Anonymous said…
Hey Ted,

Thank you for this balanced answer to the question about God’s gift of faith, and it reminds us that faith is the gift of God. However, I am reminded that this truth is often missed in modern Christianity. In fact, often admonitions are found in modern preaching telling folks to work up enough faith to please God and/or at least to move mountains. These admonitions often use a section of Mark 11 for support.

You see, Mark 11 has a curious account about Jesus and a fig tree. In this account, Jesus
was hungry. But when He checked out a certain fig tree, He found no fruit on it because it wasn't the time of year for the tree to have figs. Nonetheless, Jesus cursed the tree. Not too much later, after some wild doings at the temple, Jesus and the disciples walked by that fig tree, which had become completely
withered. Peter called this startling fact to Jesus' attention; whereupon Jesus said the following:

Mark 11:22-24--"Have faith in God," Jesus answered. "I tell you the truth, if anyone says to this mountain, 'Go, throw yourself into the sea,' and does not doubt in his heart but believes that what he says will happen, it will be done for him. Therefore I tell you, whatever you ask for in prayer, believe that you have received it, and it will be yours." (NIV)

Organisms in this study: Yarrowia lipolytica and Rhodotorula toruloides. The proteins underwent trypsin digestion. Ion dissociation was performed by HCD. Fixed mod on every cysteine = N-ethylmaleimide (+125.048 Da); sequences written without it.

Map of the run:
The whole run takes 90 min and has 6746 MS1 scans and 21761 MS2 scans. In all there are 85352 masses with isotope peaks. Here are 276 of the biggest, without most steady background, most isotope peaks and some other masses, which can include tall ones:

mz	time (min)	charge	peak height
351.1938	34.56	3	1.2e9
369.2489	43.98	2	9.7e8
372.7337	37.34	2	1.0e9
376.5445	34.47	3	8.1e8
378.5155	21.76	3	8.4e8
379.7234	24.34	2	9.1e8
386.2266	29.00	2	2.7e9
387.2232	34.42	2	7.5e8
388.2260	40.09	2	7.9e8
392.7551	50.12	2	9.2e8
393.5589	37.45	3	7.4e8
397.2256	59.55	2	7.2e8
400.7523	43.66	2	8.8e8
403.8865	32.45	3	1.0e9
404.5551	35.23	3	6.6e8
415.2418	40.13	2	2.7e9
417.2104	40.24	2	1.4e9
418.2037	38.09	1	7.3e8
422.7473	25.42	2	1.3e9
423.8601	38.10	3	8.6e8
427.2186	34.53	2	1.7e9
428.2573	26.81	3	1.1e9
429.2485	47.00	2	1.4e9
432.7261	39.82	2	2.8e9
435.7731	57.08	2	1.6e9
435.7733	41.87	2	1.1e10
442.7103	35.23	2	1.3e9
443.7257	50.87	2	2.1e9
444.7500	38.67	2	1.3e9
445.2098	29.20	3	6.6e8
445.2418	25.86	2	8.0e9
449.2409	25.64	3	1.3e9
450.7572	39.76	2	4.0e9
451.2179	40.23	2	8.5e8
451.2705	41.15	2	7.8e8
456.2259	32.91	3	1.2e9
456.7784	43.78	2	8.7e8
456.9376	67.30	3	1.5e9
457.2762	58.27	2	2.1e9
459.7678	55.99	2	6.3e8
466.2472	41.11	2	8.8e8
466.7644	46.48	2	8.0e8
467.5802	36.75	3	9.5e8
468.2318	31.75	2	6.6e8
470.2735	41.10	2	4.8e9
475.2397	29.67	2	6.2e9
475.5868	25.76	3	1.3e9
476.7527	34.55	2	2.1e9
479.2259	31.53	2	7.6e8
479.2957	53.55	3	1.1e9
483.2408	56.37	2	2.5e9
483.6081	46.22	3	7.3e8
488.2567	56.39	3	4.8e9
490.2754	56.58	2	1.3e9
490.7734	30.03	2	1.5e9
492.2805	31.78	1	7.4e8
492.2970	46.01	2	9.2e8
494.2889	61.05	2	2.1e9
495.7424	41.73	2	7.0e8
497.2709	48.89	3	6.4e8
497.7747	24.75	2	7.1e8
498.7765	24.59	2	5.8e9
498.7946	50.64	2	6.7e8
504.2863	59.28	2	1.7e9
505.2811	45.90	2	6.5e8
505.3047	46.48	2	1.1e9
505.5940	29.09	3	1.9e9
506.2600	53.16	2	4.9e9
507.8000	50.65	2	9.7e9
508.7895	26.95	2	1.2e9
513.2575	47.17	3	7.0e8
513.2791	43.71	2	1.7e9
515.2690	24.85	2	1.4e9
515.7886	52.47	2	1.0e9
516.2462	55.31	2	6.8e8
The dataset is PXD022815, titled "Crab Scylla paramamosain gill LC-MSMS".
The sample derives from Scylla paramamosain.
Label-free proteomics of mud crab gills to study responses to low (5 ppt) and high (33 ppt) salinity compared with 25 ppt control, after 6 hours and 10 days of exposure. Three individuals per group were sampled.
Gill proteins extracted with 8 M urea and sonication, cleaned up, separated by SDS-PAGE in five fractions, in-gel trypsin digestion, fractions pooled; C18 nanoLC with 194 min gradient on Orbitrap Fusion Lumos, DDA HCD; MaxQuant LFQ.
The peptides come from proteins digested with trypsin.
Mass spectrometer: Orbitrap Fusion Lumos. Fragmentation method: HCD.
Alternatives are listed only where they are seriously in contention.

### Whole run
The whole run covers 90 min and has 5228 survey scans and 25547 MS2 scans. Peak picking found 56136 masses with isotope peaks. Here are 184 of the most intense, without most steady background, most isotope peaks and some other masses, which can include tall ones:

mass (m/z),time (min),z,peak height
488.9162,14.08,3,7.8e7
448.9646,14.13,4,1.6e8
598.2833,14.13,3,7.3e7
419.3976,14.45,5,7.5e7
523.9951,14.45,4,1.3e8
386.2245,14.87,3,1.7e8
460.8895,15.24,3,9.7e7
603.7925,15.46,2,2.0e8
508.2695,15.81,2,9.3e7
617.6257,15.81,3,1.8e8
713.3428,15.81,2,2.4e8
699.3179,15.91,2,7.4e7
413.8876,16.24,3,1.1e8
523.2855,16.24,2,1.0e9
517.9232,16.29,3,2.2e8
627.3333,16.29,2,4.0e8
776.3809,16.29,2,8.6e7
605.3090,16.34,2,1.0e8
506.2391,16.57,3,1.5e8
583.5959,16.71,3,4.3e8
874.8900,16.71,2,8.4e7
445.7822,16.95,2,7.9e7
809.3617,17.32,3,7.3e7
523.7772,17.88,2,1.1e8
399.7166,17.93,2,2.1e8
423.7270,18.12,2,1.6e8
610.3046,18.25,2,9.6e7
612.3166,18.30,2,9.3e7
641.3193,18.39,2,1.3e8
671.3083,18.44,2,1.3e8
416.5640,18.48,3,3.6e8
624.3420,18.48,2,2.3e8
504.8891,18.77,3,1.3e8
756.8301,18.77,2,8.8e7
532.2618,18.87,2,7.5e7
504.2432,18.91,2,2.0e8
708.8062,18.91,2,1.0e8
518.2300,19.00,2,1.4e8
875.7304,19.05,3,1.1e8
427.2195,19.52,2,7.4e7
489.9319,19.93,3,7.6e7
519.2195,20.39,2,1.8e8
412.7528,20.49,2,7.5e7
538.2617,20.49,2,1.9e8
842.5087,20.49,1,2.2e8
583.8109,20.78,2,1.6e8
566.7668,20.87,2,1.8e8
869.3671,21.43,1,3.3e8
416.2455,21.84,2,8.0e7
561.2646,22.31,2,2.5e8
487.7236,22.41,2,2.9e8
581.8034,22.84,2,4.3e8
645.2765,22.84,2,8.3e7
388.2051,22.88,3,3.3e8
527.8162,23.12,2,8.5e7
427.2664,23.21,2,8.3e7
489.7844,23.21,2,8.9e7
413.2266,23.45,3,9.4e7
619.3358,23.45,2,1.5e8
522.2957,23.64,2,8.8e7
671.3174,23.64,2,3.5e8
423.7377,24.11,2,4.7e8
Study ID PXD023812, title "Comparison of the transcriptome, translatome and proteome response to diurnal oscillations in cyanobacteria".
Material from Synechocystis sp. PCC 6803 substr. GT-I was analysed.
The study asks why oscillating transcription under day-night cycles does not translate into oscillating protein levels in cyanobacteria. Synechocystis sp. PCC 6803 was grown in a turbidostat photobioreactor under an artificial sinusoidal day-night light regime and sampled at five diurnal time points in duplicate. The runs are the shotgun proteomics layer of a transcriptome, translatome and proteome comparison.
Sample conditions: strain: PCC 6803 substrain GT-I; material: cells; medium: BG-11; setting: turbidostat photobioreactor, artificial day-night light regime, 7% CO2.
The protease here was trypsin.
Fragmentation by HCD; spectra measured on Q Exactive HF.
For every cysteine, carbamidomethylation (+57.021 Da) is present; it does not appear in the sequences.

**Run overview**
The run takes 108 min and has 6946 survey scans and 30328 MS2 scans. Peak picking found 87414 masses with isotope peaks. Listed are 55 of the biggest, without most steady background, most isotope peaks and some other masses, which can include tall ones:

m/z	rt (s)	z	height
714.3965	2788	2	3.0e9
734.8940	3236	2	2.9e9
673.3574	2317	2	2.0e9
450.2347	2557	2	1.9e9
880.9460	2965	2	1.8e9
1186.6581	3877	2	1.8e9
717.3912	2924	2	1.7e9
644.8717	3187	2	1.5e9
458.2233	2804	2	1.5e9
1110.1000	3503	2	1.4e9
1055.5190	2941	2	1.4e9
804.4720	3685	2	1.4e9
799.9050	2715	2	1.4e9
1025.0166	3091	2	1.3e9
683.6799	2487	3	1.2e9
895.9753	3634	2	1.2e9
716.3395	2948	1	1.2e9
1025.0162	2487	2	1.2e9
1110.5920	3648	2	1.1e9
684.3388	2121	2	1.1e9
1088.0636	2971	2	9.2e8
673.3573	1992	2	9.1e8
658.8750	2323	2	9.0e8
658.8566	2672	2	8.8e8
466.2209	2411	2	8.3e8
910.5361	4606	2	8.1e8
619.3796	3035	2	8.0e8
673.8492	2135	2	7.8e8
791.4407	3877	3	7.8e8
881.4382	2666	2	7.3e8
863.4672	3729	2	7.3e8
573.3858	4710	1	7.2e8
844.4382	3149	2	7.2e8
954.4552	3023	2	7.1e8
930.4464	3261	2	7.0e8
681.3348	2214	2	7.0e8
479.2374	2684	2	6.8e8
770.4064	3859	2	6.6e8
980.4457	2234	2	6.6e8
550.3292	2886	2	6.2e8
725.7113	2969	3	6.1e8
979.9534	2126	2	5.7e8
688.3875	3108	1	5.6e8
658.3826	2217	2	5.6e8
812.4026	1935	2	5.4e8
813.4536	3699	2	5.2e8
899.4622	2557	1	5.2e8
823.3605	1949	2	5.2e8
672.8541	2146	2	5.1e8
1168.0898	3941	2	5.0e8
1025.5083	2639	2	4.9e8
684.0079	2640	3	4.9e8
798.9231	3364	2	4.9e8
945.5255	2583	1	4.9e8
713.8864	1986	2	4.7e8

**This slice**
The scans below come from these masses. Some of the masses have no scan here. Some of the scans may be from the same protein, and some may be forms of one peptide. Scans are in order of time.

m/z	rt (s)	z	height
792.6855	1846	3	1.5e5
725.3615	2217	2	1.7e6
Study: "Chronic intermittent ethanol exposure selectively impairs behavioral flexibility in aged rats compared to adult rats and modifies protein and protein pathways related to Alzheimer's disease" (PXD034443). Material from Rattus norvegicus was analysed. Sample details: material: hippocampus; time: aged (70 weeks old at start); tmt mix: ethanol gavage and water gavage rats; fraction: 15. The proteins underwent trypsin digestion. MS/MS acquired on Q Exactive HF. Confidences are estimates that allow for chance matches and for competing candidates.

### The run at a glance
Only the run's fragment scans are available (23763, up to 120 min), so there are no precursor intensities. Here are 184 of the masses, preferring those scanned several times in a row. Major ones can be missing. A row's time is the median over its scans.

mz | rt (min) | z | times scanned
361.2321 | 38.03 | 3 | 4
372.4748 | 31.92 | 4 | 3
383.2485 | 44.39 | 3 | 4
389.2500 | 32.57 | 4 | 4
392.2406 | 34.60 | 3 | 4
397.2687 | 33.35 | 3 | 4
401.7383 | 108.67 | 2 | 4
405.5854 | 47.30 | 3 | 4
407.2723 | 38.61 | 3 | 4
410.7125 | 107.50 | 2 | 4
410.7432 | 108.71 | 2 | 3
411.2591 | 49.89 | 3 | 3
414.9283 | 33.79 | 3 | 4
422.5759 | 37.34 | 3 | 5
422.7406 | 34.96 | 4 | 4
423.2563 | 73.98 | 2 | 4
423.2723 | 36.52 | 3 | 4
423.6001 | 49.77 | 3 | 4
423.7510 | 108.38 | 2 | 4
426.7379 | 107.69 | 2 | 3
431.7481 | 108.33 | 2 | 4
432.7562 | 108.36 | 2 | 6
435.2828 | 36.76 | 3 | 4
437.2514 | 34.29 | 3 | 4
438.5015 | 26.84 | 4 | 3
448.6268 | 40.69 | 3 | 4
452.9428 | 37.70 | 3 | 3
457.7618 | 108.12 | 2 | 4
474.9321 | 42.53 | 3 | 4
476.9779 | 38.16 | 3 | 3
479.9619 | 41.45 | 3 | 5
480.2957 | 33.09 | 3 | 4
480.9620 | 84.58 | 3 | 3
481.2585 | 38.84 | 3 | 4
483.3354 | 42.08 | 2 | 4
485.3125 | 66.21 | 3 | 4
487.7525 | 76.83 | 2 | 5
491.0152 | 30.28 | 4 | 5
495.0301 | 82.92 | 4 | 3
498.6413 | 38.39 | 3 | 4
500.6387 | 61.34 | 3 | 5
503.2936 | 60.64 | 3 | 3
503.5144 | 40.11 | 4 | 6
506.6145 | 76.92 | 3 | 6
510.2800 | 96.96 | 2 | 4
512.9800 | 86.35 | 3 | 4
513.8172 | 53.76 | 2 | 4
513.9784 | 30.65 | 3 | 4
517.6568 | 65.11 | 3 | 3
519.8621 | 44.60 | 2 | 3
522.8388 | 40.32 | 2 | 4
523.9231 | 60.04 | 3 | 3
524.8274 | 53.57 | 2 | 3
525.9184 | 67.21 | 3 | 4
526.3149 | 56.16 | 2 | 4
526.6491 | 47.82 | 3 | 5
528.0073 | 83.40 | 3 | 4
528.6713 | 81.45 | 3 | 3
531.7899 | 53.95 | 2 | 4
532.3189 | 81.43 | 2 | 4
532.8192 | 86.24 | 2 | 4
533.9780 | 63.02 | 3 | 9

But the truth be known, mountains don't move, at least the way we usually want them to. However, this fact does not stop the above passage from being used to pound Christians with the idea that they can squeeze out enough faith to move those mountains. It is all so sad and testifies to the fact that the real meaning of Mark's account is being missed.

You see, Jesus was not trying to be the "great moral teacher" here. Instead, like with most of His sayings found in the Synoptic Gospels, Jesus was crushing people up against the cross with the futility of their religiosity. This being so, Mark 11:22-24 is not a recipe for self-generated faith. It is, instead, a pre-cross taunt made to make people, over time, realize that they simply can't build enough faith to get the job done. This is in sharp contrast to Jesus' faith, which can, even when used casually with a fig tree, cause things to happen.